The stacks of books on top of the cubbies melted away. I was able to create a ‘to-read’ shelf in the little book case, and I read a whole lot of those books, too. In fact, I cleared a shelf and then some.
“I’m reading my shelved books!” I thought, and I felt great satisfaction.
And then, of course, is when it happened.
Terry asked me, last week, if I’d help her ready an office for our wonderful new colleague, Eva. In the office to be sorted was a treasure trove of books. They are mostly non-fiction works by or about people who’ve faced a great challenge. They are highly recommended reads that may or may not be used as a common book for a newly created honors program.
Those books are now in MY office. Soon I’ll tote them home to read.
Also, I am involved in a community read initiative, a hopeful approach to bringing the community together with books as the binder. Our first author will be Zane Grey, because Zane Grey is my city’s native son. Working on this project, I’ve met many, many wonderful people. One of those, Rosanne, the vice president of the Zane Grey West Society, sent me a lovely packet containing her edited version of Betty Zane, Grey’s first book. Betty Zane has direct historical connections to my new hometown. Rosanne included a couple of copies of the ZGWS journal, too.
I’m going to read the Zane Grey books Rosanne sent, along with Riders of the Purple Sage (I have the anniversary edition–that, at least, IS a shelved book), and I need also to get a copy of Thomas Pauley’s biography of the writer.
And I’m reading Dr. Terry O’Banion’s book about learning colleges for the 21st century for a college leadership program I’m involved with.
Oh. And then my mother-in-law came to visit, and we took her to Half-Price Books (which she loved), and there, on the clearance shelf, was Volume One of Mark Twain’s Autobiography. THREE BUCKS! Can you believe it?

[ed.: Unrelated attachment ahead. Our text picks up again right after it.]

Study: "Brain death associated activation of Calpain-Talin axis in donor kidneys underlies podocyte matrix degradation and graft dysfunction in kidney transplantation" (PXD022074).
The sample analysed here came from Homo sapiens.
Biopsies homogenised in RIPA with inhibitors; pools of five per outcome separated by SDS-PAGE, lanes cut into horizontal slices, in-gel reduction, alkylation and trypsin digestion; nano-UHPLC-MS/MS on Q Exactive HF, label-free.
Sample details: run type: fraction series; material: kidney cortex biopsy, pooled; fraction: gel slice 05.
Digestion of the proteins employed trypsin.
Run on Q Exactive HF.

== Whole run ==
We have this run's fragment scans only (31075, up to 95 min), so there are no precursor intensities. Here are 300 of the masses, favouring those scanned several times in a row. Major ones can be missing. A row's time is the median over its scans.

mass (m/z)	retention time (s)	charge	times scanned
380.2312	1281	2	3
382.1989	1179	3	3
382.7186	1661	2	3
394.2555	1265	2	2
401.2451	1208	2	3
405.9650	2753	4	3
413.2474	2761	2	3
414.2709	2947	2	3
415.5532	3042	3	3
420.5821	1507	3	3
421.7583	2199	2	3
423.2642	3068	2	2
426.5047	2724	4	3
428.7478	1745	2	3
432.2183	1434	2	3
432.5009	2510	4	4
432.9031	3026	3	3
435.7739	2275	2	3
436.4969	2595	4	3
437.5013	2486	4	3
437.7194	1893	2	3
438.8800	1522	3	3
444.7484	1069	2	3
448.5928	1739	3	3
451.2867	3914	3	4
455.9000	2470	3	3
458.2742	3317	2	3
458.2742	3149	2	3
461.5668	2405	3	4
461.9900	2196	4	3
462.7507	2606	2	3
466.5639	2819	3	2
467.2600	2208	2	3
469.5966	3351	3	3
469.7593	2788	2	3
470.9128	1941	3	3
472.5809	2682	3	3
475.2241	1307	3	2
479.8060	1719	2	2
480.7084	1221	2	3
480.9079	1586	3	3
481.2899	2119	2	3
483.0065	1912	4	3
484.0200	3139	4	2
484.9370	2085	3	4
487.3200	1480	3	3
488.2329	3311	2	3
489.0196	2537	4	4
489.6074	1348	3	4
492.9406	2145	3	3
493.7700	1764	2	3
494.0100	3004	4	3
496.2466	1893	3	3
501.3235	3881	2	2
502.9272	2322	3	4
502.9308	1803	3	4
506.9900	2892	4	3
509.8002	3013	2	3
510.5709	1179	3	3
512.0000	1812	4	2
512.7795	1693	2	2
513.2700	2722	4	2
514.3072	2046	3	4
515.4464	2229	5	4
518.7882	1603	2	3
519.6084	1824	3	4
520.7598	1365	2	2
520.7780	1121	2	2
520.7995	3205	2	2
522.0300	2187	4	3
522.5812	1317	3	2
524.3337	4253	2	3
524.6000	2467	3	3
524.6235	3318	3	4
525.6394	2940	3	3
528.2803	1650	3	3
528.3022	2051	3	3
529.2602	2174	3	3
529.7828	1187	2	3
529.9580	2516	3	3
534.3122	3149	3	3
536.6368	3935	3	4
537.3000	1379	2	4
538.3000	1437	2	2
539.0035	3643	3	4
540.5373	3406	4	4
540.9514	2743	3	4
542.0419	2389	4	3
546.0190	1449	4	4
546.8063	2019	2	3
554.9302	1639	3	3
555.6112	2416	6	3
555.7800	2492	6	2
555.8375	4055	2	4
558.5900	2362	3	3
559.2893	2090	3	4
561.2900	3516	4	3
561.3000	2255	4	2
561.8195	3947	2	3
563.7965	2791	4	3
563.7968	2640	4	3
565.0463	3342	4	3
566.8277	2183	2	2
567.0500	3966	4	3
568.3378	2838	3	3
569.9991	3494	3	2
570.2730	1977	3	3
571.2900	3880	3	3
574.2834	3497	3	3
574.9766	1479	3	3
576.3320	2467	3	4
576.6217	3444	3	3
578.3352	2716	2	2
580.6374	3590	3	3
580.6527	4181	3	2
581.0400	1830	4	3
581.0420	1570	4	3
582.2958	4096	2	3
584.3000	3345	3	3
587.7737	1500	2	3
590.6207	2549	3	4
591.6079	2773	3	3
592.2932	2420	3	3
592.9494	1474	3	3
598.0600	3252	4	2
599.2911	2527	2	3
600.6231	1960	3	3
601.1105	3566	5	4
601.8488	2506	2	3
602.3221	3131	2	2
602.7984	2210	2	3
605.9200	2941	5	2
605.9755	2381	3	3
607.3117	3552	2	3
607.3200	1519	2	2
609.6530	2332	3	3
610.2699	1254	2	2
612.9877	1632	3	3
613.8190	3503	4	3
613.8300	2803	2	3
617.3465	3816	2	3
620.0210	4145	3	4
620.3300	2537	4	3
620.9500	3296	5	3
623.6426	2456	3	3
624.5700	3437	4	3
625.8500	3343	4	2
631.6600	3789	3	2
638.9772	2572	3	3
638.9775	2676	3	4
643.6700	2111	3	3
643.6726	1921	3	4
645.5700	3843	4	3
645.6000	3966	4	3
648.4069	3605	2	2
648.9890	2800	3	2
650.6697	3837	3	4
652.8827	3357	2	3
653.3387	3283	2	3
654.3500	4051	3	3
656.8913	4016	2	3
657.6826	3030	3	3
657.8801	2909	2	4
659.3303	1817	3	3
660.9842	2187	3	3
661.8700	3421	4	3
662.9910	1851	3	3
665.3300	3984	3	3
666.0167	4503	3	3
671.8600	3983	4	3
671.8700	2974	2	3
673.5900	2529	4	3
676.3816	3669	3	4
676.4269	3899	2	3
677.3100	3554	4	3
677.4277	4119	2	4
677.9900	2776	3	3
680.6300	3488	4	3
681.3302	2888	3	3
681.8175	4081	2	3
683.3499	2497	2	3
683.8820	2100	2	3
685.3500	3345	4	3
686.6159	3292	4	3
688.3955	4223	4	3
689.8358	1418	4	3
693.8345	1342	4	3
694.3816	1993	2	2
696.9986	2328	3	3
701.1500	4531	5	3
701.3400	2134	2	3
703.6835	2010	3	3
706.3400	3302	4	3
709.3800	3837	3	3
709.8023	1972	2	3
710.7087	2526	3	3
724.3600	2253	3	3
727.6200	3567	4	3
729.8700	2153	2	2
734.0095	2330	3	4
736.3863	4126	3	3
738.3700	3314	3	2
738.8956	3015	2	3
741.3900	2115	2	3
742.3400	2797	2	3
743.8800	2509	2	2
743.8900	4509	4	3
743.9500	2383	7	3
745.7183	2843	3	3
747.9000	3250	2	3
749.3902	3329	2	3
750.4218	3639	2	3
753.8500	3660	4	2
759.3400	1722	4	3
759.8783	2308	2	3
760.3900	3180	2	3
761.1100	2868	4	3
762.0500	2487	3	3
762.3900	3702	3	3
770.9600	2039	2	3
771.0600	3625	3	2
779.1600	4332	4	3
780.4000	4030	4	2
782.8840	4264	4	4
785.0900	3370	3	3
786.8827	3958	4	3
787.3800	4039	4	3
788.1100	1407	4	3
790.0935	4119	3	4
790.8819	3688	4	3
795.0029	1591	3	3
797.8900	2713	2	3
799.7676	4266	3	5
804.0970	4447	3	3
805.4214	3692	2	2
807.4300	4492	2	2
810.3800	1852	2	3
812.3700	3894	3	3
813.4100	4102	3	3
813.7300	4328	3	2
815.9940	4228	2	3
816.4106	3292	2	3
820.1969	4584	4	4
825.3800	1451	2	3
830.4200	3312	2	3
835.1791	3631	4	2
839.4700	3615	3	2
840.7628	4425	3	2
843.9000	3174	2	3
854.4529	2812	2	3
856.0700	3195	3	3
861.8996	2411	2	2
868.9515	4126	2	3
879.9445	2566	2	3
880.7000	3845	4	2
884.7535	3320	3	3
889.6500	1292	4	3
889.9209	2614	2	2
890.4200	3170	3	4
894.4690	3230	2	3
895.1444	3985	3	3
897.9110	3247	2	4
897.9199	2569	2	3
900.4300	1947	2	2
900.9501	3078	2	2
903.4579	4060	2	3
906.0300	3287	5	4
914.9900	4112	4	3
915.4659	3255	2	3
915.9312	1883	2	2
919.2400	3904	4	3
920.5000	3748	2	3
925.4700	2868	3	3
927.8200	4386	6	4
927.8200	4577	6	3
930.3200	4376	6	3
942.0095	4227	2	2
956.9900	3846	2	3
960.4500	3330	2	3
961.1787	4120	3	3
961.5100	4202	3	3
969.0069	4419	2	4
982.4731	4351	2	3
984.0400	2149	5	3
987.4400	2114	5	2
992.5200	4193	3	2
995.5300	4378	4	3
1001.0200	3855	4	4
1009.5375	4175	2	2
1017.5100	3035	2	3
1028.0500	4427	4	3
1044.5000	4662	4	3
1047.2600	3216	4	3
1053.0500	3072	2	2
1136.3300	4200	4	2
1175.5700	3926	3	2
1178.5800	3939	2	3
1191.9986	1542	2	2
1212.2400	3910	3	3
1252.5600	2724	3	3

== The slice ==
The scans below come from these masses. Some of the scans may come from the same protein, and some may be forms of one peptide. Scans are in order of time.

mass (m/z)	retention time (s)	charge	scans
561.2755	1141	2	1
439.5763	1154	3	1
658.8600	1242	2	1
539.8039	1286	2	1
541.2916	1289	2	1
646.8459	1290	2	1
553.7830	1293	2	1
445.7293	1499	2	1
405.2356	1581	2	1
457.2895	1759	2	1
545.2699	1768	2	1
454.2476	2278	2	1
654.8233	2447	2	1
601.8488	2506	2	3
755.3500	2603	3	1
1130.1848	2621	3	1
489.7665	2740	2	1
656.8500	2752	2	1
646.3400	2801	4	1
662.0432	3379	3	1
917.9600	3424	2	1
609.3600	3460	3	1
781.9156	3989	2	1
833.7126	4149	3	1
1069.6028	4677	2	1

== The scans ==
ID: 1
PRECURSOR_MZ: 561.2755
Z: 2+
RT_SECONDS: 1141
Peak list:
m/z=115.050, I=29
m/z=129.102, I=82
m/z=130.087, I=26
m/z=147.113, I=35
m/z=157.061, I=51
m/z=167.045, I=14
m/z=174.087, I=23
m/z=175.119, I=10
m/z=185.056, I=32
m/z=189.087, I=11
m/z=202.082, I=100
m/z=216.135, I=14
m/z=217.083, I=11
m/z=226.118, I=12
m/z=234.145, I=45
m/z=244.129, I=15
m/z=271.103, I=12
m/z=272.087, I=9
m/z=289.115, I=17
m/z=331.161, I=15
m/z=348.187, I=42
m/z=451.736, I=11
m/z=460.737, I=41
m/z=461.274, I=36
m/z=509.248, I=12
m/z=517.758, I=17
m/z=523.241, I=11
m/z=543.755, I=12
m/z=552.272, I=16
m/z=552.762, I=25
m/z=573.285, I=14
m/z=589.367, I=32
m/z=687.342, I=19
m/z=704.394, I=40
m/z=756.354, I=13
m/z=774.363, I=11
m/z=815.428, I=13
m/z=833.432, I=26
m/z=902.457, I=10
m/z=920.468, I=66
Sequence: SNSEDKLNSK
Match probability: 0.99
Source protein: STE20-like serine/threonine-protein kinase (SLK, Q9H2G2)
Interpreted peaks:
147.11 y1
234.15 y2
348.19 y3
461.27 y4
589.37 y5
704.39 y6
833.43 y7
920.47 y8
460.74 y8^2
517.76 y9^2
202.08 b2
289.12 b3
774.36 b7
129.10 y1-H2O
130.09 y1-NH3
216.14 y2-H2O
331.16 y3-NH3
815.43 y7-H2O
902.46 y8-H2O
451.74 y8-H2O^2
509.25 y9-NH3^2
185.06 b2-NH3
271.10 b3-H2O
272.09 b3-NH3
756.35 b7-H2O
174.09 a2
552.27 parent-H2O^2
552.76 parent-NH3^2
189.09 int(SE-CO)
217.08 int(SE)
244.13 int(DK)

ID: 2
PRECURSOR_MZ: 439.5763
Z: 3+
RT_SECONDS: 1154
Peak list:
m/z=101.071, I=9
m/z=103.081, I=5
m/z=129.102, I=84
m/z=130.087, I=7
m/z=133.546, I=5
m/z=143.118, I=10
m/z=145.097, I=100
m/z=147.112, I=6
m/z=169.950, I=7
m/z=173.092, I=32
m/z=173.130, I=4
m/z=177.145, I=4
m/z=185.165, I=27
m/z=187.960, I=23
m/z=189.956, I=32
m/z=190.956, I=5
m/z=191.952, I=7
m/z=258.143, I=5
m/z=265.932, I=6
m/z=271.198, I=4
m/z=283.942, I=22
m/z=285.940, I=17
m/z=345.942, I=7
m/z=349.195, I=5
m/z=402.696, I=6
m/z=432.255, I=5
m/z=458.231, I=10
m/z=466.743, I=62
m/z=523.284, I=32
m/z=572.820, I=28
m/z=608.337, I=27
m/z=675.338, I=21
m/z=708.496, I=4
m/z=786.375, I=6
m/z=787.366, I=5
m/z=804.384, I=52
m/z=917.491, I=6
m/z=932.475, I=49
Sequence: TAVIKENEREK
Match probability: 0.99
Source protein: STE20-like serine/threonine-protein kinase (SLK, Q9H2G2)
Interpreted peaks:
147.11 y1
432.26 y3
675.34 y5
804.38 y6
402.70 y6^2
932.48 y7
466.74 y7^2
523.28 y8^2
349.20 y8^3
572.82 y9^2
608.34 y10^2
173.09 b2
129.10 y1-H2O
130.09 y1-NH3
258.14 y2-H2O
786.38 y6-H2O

And here’s the thing: if Zane Grey was the scion of my new, adopted town, Mark Twain was the scourge of the town where I grew up, a place that tender writer-man refers to as “a stud farm for idiots.” I’ll read the autobiography in tangy, tart bits and chunks, interspersing it with more fluid, sweeter reads.
But–with bargains and treasured finds, obligatory books and required reading that’s piled up,–suddenly, the stacks of books were threatening to topple again. I had to organize them; I had to make a plan. I had to get my reading under control.
So what did I do?
I took my son to the library, and there, on the shelf, was Anita Diamant’s new book, The Boston Girl. There was no way I could pass that up. And, just for ballast, or balance, or WHATEVER, I also borrowed a book called The Gluten-Free Revolution. I’ve just discovered my blood sugar levels are way too high, and my reading tells me processed carbs (begone, white bread!) may be the primary culprit.
So I came home, and my husband’s car was in the port. “Huh. He’s early,” I thought, and I clutched my canvas bag to my chest and tried to sneak it by him.
“What’s that?” he asked.
“Oh,” I said, “just—stuff.”
“Are those library books?”
“None of your booojwah!” I barked.
“I thought,” said Mark, “you were giving up library books for the home reading interim?”
“Mwah wah mwat mwa mwa,” I replied sarcastically, in my best Charlie Brown grown-up voice.
He sighed. “You’re hopeless,” he said. “You know that, don’t you? You’re a regular bookhead.”
He’s right. I need a program.
Hi. My name is Pam, and I bring home books.